©2017 Chris Terrell
Thanksgiving Dinner was at Verjus, one of my favorite restaurants in Paris that I always visit when I’m there. The owners are American. It is discrete and welcoming at the same time—the perfect combination of American and French culture. Besides, it is so charming to have your French server refer to gravy as “sauce.”
And an American affair indeed! Not a Frenchman in sight. In fact, the two tables next to us were populated with Alabamians—Auburn fans who would, unfortunately for this Tide fan, get their reward two nights later.
The next day we went French. We didn’t go shopping, though I was surprised to find one aspect of Thanksgiving had embedded itself into French culture, at least in Paris. I saw numerous signs throughout the City of Light proclaiming the glory of Black Friday. We moved on, and I channeled my inner Frenchman and gave a Gallic snort.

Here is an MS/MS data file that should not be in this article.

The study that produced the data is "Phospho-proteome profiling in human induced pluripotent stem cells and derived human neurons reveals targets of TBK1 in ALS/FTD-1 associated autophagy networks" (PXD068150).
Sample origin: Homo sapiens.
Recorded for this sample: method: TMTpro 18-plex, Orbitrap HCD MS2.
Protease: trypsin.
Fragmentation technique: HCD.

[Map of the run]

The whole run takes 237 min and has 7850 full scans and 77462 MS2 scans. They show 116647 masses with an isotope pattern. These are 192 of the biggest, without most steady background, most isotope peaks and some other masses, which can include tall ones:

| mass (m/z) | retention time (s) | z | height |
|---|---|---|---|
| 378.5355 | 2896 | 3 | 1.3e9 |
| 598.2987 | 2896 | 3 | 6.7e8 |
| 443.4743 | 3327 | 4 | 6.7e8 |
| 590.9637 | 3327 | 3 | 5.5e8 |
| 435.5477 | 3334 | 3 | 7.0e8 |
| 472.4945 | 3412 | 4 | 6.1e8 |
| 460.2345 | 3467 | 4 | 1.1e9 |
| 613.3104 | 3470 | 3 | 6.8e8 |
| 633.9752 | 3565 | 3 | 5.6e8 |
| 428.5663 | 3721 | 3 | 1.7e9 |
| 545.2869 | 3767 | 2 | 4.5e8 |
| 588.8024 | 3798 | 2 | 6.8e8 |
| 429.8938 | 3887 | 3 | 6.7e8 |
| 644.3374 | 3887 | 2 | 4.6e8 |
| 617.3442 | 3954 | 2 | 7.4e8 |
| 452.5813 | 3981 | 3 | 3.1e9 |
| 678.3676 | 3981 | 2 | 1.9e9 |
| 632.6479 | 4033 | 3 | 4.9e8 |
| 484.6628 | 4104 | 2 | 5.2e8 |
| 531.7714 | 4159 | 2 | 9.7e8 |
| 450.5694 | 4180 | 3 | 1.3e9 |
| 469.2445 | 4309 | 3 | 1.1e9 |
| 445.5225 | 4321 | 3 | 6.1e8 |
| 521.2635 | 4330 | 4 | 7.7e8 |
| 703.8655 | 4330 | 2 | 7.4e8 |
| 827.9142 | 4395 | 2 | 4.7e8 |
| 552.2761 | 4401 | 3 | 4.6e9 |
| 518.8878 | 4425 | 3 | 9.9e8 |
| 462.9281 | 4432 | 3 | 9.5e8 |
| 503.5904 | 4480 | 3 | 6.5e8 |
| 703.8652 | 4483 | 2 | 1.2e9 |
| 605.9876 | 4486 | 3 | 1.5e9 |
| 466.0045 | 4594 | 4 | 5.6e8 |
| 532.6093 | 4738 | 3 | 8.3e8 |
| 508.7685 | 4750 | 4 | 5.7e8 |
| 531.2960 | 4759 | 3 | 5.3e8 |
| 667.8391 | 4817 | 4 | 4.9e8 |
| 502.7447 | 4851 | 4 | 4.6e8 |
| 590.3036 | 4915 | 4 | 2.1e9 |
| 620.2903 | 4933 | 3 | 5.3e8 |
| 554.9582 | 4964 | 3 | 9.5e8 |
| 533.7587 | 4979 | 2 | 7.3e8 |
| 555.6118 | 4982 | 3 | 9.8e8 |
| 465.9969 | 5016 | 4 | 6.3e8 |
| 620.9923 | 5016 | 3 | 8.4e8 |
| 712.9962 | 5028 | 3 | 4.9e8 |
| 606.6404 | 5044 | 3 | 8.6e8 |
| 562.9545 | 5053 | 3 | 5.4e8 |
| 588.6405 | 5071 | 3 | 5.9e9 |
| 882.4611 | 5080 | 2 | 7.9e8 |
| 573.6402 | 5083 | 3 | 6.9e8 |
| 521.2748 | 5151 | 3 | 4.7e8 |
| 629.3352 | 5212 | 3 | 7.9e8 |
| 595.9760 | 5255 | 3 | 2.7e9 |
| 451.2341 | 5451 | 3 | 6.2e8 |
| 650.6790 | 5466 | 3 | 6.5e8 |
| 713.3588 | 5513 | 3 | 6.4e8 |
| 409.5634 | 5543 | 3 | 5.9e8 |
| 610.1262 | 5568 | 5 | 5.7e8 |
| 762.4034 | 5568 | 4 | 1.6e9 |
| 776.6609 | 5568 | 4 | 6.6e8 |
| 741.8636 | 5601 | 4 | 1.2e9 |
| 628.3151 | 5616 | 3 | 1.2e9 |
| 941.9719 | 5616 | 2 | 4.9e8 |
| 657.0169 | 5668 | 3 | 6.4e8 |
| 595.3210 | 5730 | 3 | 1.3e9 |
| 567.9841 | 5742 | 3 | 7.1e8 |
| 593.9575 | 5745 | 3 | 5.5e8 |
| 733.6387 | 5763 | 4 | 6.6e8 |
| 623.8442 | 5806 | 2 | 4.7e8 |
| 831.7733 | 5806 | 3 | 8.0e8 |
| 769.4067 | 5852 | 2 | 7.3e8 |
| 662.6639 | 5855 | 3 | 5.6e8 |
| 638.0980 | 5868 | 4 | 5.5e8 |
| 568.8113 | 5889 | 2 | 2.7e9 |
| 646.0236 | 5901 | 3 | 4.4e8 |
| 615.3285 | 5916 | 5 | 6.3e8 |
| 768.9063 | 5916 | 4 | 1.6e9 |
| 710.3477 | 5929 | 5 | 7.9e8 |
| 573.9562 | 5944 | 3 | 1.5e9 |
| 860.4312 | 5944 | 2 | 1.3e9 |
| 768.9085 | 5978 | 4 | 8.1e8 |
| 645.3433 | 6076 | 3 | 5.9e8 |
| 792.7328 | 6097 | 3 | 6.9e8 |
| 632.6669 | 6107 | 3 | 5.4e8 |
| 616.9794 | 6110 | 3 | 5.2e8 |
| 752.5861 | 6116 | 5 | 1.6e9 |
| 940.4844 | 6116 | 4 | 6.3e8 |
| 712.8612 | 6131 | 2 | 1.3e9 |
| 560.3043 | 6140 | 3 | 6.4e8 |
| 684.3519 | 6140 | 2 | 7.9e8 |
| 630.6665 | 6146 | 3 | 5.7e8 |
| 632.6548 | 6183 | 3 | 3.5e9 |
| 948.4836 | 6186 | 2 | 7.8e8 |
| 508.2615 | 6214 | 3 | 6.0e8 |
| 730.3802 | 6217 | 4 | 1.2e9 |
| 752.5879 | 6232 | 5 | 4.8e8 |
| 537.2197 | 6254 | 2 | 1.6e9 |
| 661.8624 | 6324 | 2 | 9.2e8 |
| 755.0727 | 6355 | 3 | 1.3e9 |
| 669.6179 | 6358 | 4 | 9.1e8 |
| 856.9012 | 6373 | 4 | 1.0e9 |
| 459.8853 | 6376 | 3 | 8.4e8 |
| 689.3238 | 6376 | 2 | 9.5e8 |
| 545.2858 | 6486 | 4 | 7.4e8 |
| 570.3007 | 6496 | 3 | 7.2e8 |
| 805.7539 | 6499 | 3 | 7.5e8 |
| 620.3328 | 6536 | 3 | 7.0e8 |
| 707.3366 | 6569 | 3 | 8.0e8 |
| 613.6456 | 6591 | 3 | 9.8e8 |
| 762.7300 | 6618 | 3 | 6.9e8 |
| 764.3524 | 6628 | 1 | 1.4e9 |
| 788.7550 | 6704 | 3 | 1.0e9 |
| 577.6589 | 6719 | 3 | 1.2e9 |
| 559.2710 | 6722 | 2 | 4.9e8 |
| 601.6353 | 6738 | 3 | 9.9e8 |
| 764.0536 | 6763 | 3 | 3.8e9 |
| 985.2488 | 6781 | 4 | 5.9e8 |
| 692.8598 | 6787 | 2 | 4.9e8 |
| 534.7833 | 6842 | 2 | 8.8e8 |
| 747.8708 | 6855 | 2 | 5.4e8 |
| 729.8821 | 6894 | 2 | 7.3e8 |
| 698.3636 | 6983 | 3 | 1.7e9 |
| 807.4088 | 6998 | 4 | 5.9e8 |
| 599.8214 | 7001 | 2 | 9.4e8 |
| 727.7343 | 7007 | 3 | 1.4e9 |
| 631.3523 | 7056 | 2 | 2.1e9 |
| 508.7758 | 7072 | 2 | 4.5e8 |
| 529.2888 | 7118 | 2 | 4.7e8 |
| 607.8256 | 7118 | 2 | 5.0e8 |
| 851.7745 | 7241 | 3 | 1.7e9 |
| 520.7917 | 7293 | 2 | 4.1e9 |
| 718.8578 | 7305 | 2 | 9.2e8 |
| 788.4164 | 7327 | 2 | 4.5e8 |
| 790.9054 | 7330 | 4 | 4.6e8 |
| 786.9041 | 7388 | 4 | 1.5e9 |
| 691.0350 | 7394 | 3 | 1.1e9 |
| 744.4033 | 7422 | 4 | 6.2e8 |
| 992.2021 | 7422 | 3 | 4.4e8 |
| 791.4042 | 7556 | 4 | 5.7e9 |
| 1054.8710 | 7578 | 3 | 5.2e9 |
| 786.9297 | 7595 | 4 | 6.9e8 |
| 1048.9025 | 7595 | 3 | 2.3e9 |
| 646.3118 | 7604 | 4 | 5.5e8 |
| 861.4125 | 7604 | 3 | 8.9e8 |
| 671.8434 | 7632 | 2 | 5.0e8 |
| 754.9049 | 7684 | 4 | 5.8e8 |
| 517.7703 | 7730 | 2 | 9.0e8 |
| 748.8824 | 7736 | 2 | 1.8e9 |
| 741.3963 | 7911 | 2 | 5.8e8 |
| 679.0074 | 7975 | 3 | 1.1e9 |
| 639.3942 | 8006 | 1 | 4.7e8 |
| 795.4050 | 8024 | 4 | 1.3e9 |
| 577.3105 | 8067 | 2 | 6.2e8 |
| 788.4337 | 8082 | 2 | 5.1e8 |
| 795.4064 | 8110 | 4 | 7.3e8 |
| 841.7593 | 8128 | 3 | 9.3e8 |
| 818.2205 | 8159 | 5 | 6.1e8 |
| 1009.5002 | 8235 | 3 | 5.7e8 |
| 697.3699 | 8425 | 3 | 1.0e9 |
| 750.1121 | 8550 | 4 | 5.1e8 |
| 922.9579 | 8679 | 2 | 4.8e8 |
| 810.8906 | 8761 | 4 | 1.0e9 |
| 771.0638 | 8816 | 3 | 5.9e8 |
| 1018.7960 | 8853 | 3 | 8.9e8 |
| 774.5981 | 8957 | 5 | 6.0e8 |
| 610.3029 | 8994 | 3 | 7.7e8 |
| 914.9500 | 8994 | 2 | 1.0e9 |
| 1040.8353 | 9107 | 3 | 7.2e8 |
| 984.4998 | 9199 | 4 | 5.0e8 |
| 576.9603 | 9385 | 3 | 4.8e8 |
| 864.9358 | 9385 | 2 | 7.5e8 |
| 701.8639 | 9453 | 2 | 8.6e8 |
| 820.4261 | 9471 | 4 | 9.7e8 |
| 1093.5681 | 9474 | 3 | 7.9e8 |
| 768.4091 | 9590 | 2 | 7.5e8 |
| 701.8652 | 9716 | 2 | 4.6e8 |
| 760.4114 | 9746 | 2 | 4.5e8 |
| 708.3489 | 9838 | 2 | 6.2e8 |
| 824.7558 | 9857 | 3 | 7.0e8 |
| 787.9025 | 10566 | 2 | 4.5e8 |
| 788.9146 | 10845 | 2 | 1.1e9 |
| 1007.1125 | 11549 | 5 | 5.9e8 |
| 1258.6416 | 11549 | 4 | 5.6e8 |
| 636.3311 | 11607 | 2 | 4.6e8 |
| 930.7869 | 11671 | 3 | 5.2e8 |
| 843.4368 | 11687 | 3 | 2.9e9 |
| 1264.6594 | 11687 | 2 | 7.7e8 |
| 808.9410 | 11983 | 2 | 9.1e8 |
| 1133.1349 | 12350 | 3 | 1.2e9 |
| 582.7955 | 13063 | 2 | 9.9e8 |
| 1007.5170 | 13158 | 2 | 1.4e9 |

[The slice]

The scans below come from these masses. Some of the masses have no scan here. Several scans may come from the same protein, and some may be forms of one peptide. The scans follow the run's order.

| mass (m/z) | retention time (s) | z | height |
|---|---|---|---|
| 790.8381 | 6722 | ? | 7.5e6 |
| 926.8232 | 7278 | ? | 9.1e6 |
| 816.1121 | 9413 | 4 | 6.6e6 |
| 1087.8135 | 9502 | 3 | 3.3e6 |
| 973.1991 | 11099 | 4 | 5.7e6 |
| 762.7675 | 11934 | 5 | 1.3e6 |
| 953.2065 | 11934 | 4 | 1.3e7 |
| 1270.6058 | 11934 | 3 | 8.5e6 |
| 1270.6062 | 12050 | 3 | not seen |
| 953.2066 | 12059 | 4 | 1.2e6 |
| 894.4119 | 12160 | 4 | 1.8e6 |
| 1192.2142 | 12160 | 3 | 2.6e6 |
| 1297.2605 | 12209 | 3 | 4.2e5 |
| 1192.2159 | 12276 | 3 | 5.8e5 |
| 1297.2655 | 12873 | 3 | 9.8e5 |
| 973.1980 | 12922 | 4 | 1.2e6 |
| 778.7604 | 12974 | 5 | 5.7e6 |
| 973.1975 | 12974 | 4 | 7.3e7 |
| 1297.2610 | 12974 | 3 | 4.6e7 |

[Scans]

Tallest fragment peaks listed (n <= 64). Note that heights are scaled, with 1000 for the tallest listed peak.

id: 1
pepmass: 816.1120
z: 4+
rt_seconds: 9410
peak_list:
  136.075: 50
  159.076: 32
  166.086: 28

We were off to have lunch with Fabien, one of Laura’s partners in her firm’s Paris office. As we waited in the overheated lobby, I couldn’t help but notice how the women and men dressed. So elegant and chic. I was certainly not the first Anglo-Saxon who slumped in his chair, sighing at his frumpiness.
Fabien arrived, and we were briskly off for a leisurely lunch at a small French restaurant populated by professionals enjoying their quotidian pause déjuener. On each table was a bottle of wine and bread.
The French have a reputation of Continental licentiousness, undeservedly so. Actually, the French are masters of restraint. They don’t snack (a vice I cannot shake), and they drink just enough wine at lunch so that they go back to the office and put in another five or six hours. (Yes, the French do work.) In our age of celebrity chefs, with cooking as sport and dining that is increasingly didactic, I think we sometimes miss out on what it means to share a meal with someone.
And that’s what I love about Paris.